UNDERSTANDING CAPSULAR CONTRACTURE BEVERLY HILLS
Breast Revision for Capsular Contracture
What is capsular contracture?
Capsular contracture is simply scar tissue hardening around implants in which the patient can have severely disfigured and painful breasts. We see this every week, as Dr. Linder specializes in breast revision surgery, seeing patients in his Beverly Hills office.
Capsular contracture is associated with scar tissue. Scar tissue is associated with three components. The capsule hardening is associated with collagen, myofibroblast and blood vessels which can all harden around an implant, the prosthetic device which can lead to severe encapsulation and painful breast deformity and disfigurement.
There are four classes of capsular contracture referred to as Baker scale. Baker I is no capsular contracture with a soft, viable breast. Baker II is a palpable capsular contracture where it feels hard, but there is no disfigurement. Baker III is disfigured hard and palpably hard breasts. Baker IV is considered the worst in which there is disfigurement, hardening, pain and an often cold, tight scar tissue contracted breast, often associated with superior retroposition of the implant with severe tenderness even with mild palpation.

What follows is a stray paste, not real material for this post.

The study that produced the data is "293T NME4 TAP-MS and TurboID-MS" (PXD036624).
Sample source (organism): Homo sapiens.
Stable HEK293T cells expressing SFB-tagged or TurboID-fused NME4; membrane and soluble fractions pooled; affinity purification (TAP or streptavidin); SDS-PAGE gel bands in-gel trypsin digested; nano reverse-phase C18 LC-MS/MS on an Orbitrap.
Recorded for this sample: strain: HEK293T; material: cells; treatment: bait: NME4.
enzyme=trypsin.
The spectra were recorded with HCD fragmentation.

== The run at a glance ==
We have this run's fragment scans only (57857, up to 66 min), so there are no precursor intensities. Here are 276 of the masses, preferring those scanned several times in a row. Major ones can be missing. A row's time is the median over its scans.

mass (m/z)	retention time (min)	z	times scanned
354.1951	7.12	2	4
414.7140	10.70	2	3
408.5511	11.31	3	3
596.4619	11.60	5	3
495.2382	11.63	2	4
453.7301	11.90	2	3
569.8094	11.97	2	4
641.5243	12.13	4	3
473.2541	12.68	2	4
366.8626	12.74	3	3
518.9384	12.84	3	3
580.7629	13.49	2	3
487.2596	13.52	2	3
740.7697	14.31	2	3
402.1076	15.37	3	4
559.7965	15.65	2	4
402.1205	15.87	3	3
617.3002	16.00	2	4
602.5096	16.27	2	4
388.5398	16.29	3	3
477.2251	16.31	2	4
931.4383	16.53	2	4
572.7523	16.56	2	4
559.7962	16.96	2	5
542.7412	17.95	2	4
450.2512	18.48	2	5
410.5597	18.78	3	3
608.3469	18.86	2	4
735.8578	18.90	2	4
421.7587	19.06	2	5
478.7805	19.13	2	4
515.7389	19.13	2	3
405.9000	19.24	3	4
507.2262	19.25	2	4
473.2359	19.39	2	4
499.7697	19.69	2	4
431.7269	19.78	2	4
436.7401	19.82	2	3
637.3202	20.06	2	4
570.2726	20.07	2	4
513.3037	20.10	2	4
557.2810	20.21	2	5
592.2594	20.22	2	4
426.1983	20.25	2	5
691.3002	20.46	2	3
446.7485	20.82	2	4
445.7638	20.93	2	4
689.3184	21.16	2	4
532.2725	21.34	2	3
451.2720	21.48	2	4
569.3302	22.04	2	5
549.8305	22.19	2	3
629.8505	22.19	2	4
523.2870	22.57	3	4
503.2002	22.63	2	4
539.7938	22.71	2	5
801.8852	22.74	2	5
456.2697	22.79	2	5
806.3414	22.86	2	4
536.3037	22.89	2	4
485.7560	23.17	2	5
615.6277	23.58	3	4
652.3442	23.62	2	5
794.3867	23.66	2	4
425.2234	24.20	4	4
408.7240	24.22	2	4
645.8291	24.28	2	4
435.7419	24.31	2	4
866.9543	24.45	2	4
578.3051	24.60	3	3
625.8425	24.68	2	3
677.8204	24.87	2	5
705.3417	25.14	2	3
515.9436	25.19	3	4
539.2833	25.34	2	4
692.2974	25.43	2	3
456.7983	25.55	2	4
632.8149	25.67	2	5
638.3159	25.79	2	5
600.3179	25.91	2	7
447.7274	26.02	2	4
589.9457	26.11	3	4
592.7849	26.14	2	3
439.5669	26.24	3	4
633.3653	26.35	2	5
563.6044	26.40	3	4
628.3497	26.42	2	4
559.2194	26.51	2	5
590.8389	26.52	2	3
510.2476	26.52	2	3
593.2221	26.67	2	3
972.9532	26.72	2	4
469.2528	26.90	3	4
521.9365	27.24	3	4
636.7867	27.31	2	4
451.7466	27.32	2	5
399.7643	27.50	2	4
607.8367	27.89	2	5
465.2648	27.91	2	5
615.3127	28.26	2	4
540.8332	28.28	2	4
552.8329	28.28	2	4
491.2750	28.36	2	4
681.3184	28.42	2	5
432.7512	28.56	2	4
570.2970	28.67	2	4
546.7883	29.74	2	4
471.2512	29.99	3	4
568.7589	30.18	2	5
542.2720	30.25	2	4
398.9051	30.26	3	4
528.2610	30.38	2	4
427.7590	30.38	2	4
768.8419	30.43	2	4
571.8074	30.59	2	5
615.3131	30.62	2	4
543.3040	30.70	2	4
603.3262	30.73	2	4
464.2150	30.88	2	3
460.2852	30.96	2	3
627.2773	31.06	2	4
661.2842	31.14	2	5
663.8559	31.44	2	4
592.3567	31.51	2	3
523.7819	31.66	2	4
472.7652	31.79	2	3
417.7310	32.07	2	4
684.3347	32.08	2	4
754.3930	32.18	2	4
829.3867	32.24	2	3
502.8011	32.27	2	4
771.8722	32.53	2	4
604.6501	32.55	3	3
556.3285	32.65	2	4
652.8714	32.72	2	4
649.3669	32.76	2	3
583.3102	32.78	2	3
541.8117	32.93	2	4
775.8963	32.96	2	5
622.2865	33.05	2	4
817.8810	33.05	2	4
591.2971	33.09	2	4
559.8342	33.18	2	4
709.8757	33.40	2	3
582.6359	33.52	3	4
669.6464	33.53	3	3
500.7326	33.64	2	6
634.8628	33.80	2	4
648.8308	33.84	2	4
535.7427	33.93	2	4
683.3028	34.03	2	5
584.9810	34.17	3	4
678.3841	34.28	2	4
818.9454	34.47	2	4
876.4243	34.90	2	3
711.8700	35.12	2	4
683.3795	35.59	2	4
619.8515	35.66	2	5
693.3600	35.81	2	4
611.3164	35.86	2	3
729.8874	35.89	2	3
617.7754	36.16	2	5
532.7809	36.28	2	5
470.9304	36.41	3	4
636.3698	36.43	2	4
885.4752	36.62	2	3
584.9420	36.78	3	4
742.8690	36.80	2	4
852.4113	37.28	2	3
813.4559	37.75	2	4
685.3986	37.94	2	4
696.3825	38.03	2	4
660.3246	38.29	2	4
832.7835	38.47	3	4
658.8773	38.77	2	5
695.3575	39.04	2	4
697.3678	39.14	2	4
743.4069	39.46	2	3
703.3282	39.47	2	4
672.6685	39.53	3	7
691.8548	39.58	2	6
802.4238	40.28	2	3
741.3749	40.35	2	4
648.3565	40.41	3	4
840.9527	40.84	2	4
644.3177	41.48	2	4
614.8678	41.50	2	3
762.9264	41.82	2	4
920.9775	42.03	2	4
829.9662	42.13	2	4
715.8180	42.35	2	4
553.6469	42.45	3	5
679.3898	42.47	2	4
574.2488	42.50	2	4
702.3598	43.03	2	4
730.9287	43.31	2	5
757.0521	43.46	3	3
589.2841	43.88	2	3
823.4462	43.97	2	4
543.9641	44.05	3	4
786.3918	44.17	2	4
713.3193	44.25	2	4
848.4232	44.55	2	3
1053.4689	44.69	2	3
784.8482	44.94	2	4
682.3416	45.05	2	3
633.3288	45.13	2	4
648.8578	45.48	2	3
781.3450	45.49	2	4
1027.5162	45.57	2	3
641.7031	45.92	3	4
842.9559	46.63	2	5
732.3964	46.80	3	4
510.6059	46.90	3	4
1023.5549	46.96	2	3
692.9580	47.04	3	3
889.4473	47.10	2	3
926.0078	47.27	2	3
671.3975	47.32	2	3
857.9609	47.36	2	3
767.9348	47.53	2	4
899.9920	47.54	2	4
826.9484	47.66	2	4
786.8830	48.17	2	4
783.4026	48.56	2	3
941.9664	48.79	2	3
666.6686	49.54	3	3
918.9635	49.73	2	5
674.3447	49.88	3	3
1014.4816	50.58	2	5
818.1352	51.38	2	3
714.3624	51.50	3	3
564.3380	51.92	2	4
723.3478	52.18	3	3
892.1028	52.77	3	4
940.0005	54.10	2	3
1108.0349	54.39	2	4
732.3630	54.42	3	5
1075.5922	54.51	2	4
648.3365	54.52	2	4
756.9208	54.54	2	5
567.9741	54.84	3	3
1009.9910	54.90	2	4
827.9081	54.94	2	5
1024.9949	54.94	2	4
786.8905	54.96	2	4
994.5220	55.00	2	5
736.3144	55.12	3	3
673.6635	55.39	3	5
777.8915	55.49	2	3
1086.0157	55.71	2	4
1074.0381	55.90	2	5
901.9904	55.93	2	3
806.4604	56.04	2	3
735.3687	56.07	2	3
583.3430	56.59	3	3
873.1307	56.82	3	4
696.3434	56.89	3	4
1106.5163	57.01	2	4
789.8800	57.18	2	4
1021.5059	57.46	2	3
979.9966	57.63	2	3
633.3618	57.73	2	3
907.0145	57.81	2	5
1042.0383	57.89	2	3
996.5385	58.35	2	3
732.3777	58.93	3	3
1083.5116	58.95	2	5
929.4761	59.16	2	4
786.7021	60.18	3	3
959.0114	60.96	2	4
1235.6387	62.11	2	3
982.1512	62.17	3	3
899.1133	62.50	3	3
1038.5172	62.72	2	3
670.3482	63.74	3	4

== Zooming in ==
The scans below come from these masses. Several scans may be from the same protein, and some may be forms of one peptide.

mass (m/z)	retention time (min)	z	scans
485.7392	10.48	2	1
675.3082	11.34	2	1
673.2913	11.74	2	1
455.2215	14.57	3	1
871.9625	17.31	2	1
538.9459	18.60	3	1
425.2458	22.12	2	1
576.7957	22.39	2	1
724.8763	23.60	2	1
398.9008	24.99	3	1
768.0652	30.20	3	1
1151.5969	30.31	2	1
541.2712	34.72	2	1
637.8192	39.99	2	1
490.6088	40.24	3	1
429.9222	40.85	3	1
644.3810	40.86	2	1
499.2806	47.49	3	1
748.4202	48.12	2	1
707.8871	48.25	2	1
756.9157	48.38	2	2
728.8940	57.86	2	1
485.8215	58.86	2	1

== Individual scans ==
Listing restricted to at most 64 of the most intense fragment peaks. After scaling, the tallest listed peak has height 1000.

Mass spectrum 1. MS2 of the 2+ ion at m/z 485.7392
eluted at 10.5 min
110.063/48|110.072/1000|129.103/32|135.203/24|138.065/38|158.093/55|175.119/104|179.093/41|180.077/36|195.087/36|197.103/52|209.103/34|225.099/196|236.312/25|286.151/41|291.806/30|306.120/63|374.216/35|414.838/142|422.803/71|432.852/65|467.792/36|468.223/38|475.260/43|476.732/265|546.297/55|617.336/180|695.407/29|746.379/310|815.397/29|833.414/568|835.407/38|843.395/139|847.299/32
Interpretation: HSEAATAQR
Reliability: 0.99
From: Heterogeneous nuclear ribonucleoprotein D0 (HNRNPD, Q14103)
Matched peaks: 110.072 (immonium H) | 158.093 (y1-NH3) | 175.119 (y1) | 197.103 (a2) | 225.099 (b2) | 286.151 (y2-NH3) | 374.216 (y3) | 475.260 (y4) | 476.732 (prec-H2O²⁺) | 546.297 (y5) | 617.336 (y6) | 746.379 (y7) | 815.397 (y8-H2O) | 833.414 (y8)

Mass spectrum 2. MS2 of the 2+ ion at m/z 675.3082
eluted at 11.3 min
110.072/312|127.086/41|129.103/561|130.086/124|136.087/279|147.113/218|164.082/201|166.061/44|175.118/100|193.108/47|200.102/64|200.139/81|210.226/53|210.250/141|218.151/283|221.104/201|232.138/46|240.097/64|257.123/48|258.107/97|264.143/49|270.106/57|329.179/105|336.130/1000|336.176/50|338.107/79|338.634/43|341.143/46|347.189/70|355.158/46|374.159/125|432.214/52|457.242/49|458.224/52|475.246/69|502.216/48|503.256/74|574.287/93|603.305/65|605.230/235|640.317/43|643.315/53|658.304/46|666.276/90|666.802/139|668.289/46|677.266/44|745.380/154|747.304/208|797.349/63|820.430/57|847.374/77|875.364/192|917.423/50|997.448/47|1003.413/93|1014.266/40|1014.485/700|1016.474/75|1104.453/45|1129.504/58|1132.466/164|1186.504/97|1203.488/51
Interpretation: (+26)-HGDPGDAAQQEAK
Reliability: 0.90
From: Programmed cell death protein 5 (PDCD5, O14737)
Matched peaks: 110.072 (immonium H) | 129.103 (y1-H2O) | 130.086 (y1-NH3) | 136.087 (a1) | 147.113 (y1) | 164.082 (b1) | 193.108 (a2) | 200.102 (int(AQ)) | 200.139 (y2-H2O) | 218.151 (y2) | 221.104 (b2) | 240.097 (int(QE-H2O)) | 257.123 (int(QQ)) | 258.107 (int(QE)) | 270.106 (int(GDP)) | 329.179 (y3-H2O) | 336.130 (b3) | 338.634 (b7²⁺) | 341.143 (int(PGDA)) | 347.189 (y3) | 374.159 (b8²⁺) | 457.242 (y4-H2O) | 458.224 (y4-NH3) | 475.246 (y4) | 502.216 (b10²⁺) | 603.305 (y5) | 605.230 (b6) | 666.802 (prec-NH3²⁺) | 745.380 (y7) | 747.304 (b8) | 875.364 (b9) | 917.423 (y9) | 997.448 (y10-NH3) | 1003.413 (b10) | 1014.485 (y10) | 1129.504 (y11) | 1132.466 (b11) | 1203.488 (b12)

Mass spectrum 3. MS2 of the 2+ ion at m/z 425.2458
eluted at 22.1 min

Capsular contracture is one of the most leading causes of revision breast surgery for both breast augmentation and breast cancer reconstruction. Only Board Certified Plastic and Reconstruction Surgeons should be performing these difficult revision surgeries. Dr. Linder looks forward to seeing patients in 2010 for their breast revision and breast augmentation needs.
Case Study: Capsular Contracture With Sling, Breast Revision
The patient above came into my Beverly Hills office looking to correct a previous augmentation. During her examination, it was apparent that she had capsular contracture (hardening of the breast) due to scar tissue around the implants. After listening to her goals, we scheduled a breast revision surgery.
Treatment of capsular contracture involves multiple steps to decrease the chance of recurrence. First, I remove the current implants and then perform a complete capsulectomy (removal of all the scar tissue). I then put a dermal mesh sling around the right implant to help prevent the risk of scarring again. I replaced the old implants with 560 cc SRX extra-full profile silicone implants, which have a smooth shell surface and will provide the patient with a fuller, rounder look.
The post-op photo to the right is now four weeks out. As you can see, her breasts are balanced (symmetrical), and she has a nice fullness.
Case Study: Capsulectomy Without Removal of Breast Implants
The female patient presented is 35 years of age and requested to have a breast revision. During the examination, I confirmed that she had capsular contracture (scar tissue) around the implants. Since the patient had her breast implants for fewer than two years, we agreed to perform a capsulectomy, which I removed the scar tissue around the implant and circumferential release, allowing the capsule more space and volume for the implant.
As you can see by the post op photo, she now has a nice natural look. I did not have to remove her breast implants to achieve the success of this surgery. Six weeks out, she is very pleased with her results.